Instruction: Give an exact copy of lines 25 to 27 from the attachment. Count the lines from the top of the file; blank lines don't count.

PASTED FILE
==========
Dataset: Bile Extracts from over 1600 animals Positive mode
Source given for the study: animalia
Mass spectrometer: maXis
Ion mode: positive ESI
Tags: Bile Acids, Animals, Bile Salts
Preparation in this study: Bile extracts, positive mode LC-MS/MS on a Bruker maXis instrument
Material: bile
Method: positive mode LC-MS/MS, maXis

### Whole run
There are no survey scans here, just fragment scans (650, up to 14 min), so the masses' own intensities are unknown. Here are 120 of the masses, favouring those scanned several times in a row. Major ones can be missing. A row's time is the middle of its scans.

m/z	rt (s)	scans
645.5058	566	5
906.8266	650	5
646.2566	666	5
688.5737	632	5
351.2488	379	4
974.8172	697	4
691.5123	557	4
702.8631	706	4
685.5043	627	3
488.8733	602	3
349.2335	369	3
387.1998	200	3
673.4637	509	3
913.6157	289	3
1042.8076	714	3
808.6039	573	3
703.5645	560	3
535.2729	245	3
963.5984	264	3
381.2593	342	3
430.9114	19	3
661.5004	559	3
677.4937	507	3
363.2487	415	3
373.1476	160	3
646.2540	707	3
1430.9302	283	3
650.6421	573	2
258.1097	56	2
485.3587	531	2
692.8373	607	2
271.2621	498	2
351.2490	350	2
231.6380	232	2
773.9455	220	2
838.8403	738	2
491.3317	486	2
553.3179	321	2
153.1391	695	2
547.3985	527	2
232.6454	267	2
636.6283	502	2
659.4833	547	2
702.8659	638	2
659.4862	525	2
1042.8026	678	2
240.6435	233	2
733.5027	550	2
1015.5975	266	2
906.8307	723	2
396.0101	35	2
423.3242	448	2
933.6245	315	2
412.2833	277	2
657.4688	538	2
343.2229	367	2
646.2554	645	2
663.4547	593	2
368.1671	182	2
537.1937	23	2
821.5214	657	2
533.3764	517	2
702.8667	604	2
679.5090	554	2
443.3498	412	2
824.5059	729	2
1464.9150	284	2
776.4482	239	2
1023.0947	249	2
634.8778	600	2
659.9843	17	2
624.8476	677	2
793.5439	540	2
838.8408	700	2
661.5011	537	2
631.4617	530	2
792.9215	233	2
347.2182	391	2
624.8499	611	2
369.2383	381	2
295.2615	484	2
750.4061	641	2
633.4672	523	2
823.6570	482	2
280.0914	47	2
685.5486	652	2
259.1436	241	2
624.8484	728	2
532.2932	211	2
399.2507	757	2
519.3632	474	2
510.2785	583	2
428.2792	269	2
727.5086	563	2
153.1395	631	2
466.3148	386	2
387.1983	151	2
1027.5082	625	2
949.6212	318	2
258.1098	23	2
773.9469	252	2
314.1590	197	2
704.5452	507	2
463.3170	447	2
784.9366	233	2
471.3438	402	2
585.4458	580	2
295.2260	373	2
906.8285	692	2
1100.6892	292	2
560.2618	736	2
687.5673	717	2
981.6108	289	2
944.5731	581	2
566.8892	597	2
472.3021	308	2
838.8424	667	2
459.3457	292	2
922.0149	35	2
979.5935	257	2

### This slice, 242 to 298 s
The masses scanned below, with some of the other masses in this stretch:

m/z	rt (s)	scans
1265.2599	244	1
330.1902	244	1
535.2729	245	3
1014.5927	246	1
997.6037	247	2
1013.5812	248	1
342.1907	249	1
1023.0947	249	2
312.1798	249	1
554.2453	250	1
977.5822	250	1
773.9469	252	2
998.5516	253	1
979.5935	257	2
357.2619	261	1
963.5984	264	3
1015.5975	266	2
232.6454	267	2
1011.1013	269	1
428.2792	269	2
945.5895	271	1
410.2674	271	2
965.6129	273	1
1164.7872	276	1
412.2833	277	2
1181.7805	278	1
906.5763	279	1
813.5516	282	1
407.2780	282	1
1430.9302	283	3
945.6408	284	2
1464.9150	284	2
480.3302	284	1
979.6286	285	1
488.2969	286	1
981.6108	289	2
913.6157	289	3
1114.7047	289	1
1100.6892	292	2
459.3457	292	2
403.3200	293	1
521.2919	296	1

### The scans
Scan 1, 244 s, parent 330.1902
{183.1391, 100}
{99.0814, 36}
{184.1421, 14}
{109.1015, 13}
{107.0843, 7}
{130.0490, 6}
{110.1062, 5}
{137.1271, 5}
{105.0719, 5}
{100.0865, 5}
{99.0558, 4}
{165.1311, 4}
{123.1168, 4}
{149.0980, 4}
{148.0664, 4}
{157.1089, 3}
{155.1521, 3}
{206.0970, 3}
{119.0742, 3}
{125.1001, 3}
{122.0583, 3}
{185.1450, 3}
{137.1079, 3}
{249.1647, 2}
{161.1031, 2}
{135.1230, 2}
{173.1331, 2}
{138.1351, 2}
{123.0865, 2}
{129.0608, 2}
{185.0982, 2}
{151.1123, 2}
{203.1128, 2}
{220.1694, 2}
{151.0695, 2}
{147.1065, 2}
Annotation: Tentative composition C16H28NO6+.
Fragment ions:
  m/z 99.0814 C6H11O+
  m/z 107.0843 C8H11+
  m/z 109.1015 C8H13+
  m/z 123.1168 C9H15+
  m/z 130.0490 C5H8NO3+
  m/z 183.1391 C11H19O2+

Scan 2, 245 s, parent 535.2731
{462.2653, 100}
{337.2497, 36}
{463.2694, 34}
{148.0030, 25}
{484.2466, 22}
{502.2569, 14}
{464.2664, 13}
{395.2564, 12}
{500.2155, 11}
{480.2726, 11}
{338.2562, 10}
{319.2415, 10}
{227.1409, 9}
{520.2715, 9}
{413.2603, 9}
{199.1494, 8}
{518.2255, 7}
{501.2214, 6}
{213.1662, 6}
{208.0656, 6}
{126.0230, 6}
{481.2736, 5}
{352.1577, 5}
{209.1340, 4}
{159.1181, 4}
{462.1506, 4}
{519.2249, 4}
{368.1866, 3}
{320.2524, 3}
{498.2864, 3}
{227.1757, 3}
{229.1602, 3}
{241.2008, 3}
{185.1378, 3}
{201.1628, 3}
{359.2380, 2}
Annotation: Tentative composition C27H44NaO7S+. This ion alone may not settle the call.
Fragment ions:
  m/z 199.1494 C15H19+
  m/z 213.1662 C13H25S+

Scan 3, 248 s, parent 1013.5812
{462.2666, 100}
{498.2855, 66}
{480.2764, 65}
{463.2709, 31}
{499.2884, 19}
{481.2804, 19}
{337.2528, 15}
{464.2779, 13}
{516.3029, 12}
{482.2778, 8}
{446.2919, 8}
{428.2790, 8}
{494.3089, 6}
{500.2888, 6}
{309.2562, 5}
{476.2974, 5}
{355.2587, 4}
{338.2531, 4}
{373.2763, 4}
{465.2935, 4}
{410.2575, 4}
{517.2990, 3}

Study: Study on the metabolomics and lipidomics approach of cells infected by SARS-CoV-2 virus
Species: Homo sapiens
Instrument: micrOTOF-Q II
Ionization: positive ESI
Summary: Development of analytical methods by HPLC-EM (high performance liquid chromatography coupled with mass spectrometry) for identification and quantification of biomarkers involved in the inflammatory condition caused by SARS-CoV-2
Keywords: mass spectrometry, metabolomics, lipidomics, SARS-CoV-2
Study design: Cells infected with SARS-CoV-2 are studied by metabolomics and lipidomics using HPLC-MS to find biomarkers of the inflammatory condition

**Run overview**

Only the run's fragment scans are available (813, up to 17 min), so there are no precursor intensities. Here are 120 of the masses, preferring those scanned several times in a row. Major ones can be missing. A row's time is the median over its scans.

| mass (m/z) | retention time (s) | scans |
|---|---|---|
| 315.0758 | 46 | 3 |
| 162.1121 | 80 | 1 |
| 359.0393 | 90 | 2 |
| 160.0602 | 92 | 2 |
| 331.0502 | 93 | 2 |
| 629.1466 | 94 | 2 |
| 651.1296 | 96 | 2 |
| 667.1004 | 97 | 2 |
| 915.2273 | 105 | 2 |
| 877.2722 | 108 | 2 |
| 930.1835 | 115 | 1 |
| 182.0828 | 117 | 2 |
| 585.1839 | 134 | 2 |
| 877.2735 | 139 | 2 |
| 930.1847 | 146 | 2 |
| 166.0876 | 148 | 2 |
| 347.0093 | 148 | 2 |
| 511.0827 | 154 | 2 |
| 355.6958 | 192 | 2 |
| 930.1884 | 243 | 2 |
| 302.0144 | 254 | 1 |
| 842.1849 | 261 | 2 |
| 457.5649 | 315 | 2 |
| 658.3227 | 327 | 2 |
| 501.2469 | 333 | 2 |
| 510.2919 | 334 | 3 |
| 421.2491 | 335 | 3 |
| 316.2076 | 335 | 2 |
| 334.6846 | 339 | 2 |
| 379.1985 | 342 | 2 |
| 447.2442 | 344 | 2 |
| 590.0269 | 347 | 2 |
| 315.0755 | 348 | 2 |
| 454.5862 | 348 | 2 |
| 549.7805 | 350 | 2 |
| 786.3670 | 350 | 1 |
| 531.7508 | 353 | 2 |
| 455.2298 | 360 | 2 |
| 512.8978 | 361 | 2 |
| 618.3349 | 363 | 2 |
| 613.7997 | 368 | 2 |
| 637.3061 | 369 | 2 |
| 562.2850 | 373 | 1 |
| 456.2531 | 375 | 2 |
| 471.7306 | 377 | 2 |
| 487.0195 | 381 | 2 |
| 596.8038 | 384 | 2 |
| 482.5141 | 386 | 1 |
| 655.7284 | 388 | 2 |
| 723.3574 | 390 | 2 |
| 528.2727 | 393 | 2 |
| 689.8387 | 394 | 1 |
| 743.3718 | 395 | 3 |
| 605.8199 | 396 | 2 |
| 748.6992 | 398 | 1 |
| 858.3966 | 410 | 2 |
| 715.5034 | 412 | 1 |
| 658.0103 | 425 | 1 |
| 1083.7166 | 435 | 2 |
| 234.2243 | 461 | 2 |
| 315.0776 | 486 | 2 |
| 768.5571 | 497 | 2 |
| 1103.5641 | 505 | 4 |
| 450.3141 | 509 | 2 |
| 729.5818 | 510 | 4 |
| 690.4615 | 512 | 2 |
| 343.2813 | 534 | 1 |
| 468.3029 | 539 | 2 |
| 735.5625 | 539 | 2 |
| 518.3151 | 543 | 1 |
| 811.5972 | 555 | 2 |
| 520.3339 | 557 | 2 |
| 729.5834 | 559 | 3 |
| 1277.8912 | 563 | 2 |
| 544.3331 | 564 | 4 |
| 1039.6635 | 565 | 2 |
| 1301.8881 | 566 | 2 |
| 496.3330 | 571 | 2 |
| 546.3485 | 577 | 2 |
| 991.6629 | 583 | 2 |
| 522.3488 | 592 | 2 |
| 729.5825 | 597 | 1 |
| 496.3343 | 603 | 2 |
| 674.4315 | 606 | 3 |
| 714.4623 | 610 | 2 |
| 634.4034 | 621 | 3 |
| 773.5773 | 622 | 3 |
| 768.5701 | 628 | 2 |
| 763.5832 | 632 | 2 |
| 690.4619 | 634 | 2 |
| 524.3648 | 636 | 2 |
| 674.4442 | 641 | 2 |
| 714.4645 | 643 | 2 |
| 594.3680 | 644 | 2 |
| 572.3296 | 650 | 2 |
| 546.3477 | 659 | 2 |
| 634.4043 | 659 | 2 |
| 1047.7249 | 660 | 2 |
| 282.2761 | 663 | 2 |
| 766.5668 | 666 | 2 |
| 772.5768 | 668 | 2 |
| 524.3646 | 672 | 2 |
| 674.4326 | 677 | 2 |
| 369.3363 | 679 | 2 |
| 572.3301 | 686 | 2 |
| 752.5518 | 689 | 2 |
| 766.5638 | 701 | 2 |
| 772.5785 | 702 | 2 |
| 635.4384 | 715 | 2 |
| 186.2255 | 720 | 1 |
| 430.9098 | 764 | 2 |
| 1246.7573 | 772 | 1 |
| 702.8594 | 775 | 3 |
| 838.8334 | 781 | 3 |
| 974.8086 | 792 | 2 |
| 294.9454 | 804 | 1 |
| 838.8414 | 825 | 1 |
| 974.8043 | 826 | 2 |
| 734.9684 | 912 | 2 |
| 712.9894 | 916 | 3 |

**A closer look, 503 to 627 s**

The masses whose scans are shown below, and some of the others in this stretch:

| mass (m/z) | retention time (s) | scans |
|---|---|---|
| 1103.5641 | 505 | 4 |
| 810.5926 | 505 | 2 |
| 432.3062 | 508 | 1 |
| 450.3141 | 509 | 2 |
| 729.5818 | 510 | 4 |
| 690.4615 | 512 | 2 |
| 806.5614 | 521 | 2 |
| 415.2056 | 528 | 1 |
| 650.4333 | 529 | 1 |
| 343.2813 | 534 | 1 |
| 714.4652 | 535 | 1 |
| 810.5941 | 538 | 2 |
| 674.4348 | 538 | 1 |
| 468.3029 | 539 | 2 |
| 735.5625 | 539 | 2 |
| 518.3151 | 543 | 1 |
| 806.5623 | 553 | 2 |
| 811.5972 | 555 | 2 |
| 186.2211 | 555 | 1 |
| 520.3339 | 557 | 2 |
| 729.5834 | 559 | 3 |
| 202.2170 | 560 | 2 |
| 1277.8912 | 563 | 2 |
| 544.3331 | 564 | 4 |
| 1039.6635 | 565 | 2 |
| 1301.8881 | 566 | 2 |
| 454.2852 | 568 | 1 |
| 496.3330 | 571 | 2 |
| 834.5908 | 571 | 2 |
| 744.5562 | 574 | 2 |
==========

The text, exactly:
913.6157	289	3
1042.8076	714	3
808.6039	573	3